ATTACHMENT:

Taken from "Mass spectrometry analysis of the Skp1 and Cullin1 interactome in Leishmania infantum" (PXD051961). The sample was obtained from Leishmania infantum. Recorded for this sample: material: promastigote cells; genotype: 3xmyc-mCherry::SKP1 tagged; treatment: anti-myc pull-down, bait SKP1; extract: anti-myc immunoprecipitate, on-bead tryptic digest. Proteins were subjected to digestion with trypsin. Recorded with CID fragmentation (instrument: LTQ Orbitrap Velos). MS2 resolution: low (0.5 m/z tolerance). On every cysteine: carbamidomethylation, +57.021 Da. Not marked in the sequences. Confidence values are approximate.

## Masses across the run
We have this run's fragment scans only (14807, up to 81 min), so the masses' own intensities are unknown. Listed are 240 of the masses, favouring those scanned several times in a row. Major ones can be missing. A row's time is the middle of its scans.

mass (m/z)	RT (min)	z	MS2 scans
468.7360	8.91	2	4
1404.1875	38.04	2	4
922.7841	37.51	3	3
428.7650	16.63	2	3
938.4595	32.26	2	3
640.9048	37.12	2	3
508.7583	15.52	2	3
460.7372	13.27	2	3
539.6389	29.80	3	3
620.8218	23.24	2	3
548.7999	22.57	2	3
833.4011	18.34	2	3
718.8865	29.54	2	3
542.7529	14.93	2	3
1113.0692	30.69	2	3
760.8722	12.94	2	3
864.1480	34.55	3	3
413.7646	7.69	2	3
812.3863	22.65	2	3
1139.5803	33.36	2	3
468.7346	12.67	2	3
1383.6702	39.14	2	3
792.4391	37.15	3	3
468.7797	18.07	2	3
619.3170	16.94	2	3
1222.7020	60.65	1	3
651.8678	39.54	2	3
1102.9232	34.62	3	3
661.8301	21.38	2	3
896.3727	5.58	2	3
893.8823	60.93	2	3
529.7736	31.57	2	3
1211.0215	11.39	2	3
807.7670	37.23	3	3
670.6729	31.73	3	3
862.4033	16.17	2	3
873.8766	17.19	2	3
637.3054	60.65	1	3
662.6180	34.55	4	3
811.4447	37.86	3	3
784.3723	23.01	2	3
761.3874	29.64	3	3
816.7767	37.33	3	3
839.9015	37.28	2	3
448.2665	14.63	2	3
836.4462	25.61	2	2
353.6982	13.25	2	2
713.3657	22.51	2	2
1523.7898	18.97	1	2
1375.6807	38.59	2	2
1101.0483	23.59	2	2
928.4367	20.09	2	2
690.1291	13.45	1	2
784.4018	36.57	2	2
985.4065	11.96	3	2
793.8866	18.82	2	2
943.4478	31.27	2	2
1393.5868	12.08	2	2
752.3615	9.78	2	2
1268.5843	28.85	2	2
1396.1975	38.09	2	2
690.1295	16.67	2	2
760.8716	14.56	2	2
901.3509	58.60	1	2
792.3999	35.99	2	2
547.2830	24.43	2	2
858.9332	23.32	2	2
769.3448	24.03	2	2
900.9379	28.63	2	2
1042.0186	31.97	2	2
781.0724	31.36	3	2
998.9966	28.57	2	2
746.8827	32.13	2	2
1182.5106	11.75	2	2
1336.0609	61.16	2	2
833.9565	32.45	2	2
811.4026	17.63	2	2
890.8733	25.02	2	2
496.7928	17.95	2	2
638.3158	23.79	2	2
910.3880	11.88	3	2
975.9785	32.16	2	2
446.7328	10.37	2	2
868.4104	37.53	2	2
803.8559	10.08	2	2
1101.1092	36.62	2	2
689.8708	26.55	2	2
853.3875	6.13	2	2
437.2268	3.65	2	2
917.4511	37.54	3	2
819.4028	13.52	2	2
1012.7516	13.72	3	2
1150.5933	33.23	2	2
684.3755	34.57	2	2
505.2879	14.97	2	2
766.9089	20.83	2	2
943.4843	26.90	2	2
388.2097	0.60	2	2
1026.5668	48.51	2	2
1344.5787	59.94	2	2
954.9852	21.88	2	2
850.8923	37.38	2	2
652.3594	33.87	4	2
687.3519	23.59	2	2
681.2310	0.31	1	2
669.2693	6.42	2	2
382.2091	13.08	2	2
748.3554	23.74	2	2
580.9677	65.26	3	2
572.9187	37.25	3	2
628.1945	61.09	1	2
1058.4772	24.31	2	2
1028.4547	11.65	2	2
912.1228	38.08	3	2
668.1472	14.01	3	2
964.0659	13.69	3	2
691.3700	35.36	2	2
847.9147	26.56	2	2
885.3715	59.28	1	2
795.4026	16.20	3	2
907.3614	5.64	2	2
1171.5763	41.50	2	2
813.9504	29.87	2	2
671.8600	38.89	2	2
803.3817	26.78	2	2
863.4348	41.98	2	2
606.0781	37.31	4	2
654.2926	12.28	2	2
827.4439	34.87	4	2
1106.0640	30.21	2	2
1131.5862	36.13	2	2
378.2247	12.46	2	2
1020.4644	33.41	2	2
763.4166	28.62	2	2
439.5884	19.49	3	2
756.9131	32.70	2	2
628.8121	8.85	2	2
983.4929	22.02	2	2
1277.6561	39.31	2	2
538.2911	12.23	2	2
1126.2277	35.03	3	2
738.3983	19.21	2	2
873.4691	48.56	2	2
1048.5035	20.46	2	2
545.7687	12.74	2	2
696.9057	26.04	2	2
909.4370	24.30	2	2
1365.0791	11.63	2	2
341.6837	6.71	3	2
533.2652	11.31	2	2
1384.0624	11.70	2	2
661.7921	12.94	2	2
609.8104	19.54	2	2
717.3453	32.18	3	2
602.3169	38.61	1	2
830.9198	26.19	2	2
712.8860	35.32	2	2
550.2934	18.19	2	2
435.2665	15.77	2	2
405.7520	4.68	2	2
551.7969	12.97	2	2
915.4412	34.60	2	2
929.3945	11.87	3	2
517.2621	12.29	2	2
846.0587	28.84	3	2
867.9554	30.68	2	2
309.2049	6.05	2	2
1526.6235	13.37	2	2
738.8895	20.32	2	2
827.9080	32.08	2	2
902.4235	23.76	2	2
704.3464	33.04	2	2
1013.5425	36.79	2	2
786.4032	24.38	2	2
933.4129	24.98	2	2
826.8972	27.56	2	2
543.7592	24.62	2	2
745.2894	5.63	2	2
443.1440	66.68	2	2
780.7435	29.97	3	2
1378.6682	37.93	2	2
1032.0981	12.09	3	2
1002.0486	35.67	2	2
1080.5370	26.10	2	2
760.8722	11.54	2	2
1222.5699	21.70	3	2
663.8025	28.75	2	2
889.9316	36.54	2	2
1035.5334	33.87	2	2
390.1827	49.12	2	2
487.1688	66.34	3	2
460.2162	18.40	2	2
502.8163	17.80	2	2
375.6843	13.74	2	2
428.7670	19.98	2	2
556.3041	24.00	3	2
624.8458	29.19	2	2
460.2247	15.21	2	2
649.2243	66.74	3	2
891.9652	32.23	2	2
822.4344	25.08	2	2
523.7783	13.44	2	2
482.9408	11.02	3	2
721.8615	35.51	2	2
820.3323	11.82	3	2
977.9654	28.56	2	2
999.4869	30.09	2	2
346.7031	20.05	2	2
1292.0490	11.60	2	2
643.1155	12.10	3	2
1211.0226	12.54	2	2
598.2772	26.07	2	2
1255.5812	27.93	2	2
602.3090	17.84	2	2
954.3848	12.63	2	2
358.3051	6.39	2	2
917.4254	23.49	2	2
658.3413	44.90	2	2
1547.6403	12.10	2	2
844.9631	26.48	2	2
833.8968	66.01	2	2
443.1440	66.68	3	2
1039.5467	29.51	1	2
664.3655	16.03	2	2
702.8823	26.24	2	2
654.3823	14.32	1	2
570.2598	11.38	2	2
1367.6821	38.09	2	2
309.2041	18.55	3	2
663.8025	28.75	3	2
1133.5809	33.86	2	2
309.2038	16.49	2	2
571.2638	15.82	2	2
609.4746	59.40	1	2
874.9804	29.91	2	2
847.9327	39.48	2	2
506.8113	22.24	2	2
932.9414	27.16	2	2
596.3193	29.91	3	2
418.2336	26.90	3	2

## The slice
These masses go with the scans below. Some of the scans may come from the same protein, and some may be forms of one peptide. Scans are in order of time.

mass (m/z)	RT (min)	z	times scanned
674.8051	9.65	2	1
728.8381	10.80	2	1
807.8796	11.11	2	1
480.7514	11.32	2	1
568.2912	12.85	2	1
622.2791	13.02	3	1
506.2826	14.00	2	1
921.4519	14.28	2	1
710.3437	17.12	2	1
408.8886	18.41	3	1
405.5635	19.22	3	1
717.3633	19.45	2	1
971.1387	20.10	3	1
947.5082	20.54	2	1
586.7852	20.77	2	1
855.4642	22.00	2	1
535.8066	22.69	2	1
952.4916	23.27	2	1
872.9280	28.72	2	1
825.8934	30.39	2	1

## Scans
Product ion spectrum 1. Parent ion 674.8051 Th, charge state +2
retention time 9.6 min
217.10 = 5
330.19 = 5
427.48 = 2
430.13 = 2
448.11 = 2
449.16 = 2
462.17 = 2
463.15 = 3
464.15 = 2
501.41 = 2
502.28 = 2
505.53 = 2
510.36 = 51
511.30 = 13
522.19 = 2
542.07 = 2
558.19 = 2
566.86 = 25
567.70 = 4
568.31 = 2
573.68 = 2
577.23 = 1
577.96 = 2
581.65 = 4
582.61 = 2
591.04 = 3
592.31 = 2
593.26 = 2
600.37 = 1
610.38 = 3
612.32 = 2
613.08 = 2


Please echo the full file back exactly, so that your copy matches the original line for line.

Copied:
Taken from "Mass spectrometry analysis of the Skp1 and Cullin1 interactome in Leishmania infantum" (PXD051961). The sample was obtained from Leishmania infantum. Recorded for this sample: material: promastigote cells; genotype: 3xmyc-mCherry::SKP1 tagged; treatment: anti-myc pull-down, bait SKP1; extract: anti-myc immunoprecipitate, on-bead tryptic digest. Proteins were subjected to digestion with trypsin. Recorded with CID fragmentation (instrument: LTQ Orbitrap Velos). MS2 resolution: low (0.5 m/z tolerance). On every cysteine: carbamidomethylation, +57.021 Da. Not marked in the sequences. Confidence values are approximate.

## Masses across the run
We have this run's fragment scans only (14807, up to 81 min), so the masses' own intensities are unknown. Listed are 240 of the masses, favouring those scanned several times in a row. Major ones can be missing. A row's time is the middle of its scans.

mass (m/z)	RT (min)	z	MS2 scans
468.7360	8.91	2	4
1404.1875	38.04	2	4
922.7841	37.51	3	3
428.7650	16.63	2	3
938.4595	32.26	2	3
640.9048	37.12	2	3
508.7583	15.52	2	3
460.7372	13.27	2	3
539.6389	29.80	3	3
620.8218	23.24	2	3
548.7999	22.57	2	3
833.4011	18.34	2	3
718.8865	29.54	2	3
542.7529	14.93	2	3
1113.0692	30.69	2	3
760.8722	12.94	2	3
864.1480	34.55	3	3
413.7646	7.69	2	3
812.3863	22.65	2	3
1139.5803	33.36	2	3
468.7346	12.67	2	3
1383.6702	39.14	2	3
792.4391	37.15	3	3
468.7797	18.07	2	3
619.3170	16.94	2	3
1222.7020	60.65	1	3
651.8678	39.54	2	3
1102.9232	34.62	3	3
661.8301	21.38	2	3
896.3727	5.58	2	3
893.8823	60.93	2	3
529.7736	31.57	2	3
1211.0215	11.39	2	3
807.7670	37.23	3	3
670.6729	31.73	3	3
862.4033	16.17	2	3
873.8766	17.19	2	3
637.3054	60.65	1	3
662.6180	34.55	4	3
811.4447	37.86	3	3
784.3723	23.01	2	3
761.3874	29.64	3	3
816.7767	37.33	3	3
839.9015	37.28	2	3
448.2665	14.63	2	3
836.4462	25.61	2	2
353.6982	13.25	2	2
713.3657	22.51	2	2
1523.7898	18.97	1	2
1375.6807	38.59	2	2
1101.0483	23.59	2	2
928.4367	20.09	2	2
690.1291	13.45	1	2
784.4018	36.57	2	2
985.4065	11.96	3	2
793.8866	18.82	2	2
943.4478	31.27	2	2
1393.5868	12.08	2	2
752.3615	9.78	2	2
1268.5843	28.85	2	2
1396.1975	38.09	2	2
690.1295	16.67	2	2
760.8716	14.56	2	2
901.3509	58.60	1	2
792.3999	35.99	2	2
547.2830	24.43	2	2
858.9332	23.32	2	2
769.3448	24.03	2	2
900.9379	28.63	2	2
1042.0186	31.97	2	2
781.0724	31.36	3	2
998.9966	28.57	2	2
746.8827	32.13	2	2
1182.5106	11.75	2	2
1336.0609	61.16	2	2
833.9565	32.45	2	2
811.4026	17.63	2	2
890.8733	25.02	2	2
496.7928	17.95	2	2
638.3158	23.79	2	2
910.3880	11.88	3	2
975.9785	32.16	2	2
446.7328	10.37	2	2
868.4104	37.53	2	2
803.8559	10.08	2	2
1101.1092	36.62	2	2
689.8708	26.55	2	2
853.3875	6.13	2	2
437.2268	3.65	2	2
917.4511	37.54	3	2
819.4028	13.52	2	2
1012.7516	13.72	3	2
1150.5933	33.23	2	2
684.3755	34.57	2	2
505.2879	14.97	2	2
766.9089	20.83	2	2
943.4843	26.90	2	2
388.2097	0.60	2	2
1026.5668	48.51	2	2
1344.5787	59.94	2	2
954.9852	21.88	2	2
850.8923	37.38	2	2
652.3594	33.87	4	2
687.3519	23.59	2	2
681.2310	0.31	1	2
669.2693	6.42	2	2
382.2091	13.08	2	2
748.3554	23.74	2	2
580.9677	65.26	3	2
572.9187	37.25	3	2
628.1945	61.09	1	2
1058.4772	24.31	2	2
1028.4547	11.65	2	2
912.1228	38.08	3	2
668.1472	14.01	3	2
964.0659	13.69	3	2
691.3700	35.36	2	2
847.9147	26.56	2	2
885.3715	59.28	1	2
795.4026	16.20	3	2
907.3614	5.64	2	2
1171.5763	41.50	2	2
813.9504	29.87	2	2
671.8600	38.89	2	2
803.3817	26.78	2	2
863.4348	41.98	2	2
606.0781	37.31	4	2
654.2926	12.28	2	2
827.4439	34.87	4	2
1106.0640	30.21	2	2
1131.5862	36.13	2	2
378.2247	12.46	2	2
1020.4644	33.41	2	2
763.4166	28.62	2	2
439.5884	19.49	3	2
756.9131	32.70	2	2
628.8121	8.85	2	2
983.4929	22.02	2	2
1277.6561	39.31	2	2
538.2911	12.23	2	2
1126.2277	35.03	3	2
738.3983	19.21	2	2
873.4691	48.56	2	2
1048.5035	20.46	2	2
545.7687	12.74	2	2
696.9057	26.04	2	2
909.4370	24.30	2	2
1365.0791	11.63	2	2
341.6837	6.71	3	2
533.2652	11.31	2	2
1384.0624	11.70	2	2
661.7921	12.94	2	2
609.8104	19.54	2	2
717.3453	32.18	3	2
602.3169	38.61	1	2
830.9198	26.19	2	2
712.8860	35.32	2	2
550.2934	18.19	2	2
435.2665	15.77	2	2
405.7520	4.68	2	2
551.7969	12.97	2	2
915.4412	34.60	2	2
929.3945	11.87	3	2
517.2621	12.29	2	2
846.0587	28.84	3	2
867.9554	30.68	2	2
309.2049	6.05	2	2
1526.6235	13.37	2	2
738.8895	20.32	2	2
827.9080	32.08	2	2
902.4235	23.76	2	2
704.3464	33.04	2	2
1013.5425	36.79	2	2
786.4032	24.38	2	2
933.4129	24.98	2	2
826.8972	27.56	2	2
543.7592	24.62	2	2
745.2894	5.63	2	2
443.1440	66.68	2	2
780.7435	29.97	3	2
1378.6682	37.93	2	2
1032.0981	12.09	3	2
1002.0486	35.67	2	2
1080.5370	26.10	2	2
760.8722	11.54	2	2
1222.5699	21.70	3	2
663.8025	28.75	2	2
889.9316	36.54	2	2
1035.5334	33.87	2	2
390.1827	49.12	2	2
487.1688	66.34	3	2
460.2162	18.40	2	2
502.8163	17.80	2	2
375.6843	13.74	2	2
428.7670	19.98	2	2
556.3041	24.00	3	2
624.8458	29.19	2	2
460.2247	15.21	2	2
649.2243	66.74	3	2
891.9652	32.23	2	2
822.4344	25.08	2	2
523.7783	13.44	2	2
482.9408	11.02	3	2
721.8615	35.51	2	2
820.3323	11.82	3	2
977.9654	28.56	2	2
999.4869	30.09	2	2
346.7031	20.05	2	2
1292.0490	11.60	2	2
643.1155	12.10	3	2
1211.0226	12.54	2	2
598.2772	26.07	2	2
1255.5812	27.93	2	2
602.3090	17.84	2	2
954.3848	12.63	2	2
358.3051	6.39	2	2
917.4254	23.49	2	2
658.3413	44.90	2	2
1547.6403	12.10	2	2
844.9631	26.48	2	2
833.8968	66.01	2	2
443.1440	66.68	3	2
1039.5467	29.51	1	2
664.3655	16.03	2	2
702.8823	26.24	2	2
654.3823	14.32	1	2
570.2598	11.38	2	2
1367.6821	38.09	2	2
309.2041	18.55	3	2
663.8025	28.75	3	2
1133.5809	33.86	2	2
309.2038	16.49	2	2
571.2638	15.82	2	2
609.4746	59.40	1	2
874.9804	29.91	2	2
847.9327	39.48	2	2
506.8113	22.24	2	2
932.9414	27.16	2	2
596.3193	29.91	3	2
418.2336	26.90	3	2

## The slice
These masses go with the scans below. Some of the scans may come from the same protein, and some may be forms of one peptide. Scans are in order of time.

mass (m/z)	RT (min)	z	times scanned
674.8051	9.65	2	1
728.8381	10.80	2	1
807.8796	11.11	2	1
480.7514	11.32	2	1
568.2912	12.85	2	1
622.2791	13.02	3	1
506.2826	14.00	2	1
921.4519	14.28	2	1
710.3437	17.12	2	1
408.8886	18.41	3	1
405.5635	19.22	3	1
717.3633	19.45	2	1
971.1387	20.10	3	1
947.5082	20.54	2	1
586.7852	20.77	2	1
855.4642	22.00	2	1
535.8066	22.69	2	1
952.4916	23.27	2	1
872.9280	28.72	2	1
825.8934	30.39	2	1

## Scans
Product ion spectrum 1. Parent ion 674.8051 Th, charge state +2
retention time 9.6 min
217.10 = 5
330.19 = 5
427.48 = 2
430.13 = 2
448.11 = 2
449.16 = 2
462.17 = 2
463.15 = 3
464.15 = 2
501.41 = 2
502.28 = 2
505.53 = 2
510.36 = 51
511.30 = 13
522.19 = 2
542.07 = 2
558.19 = 2
566.86 = 25
567.70 = 4
568.31 = 2
573.68 = 2
577.23 = 1
577.96 = 2
581.65 = 4
582.61 = 2
591.04 = 3
592.31 = 2
593.26 = 2
600.37 = 1
610.38 = 3
612.32 = 2
613.08 = 2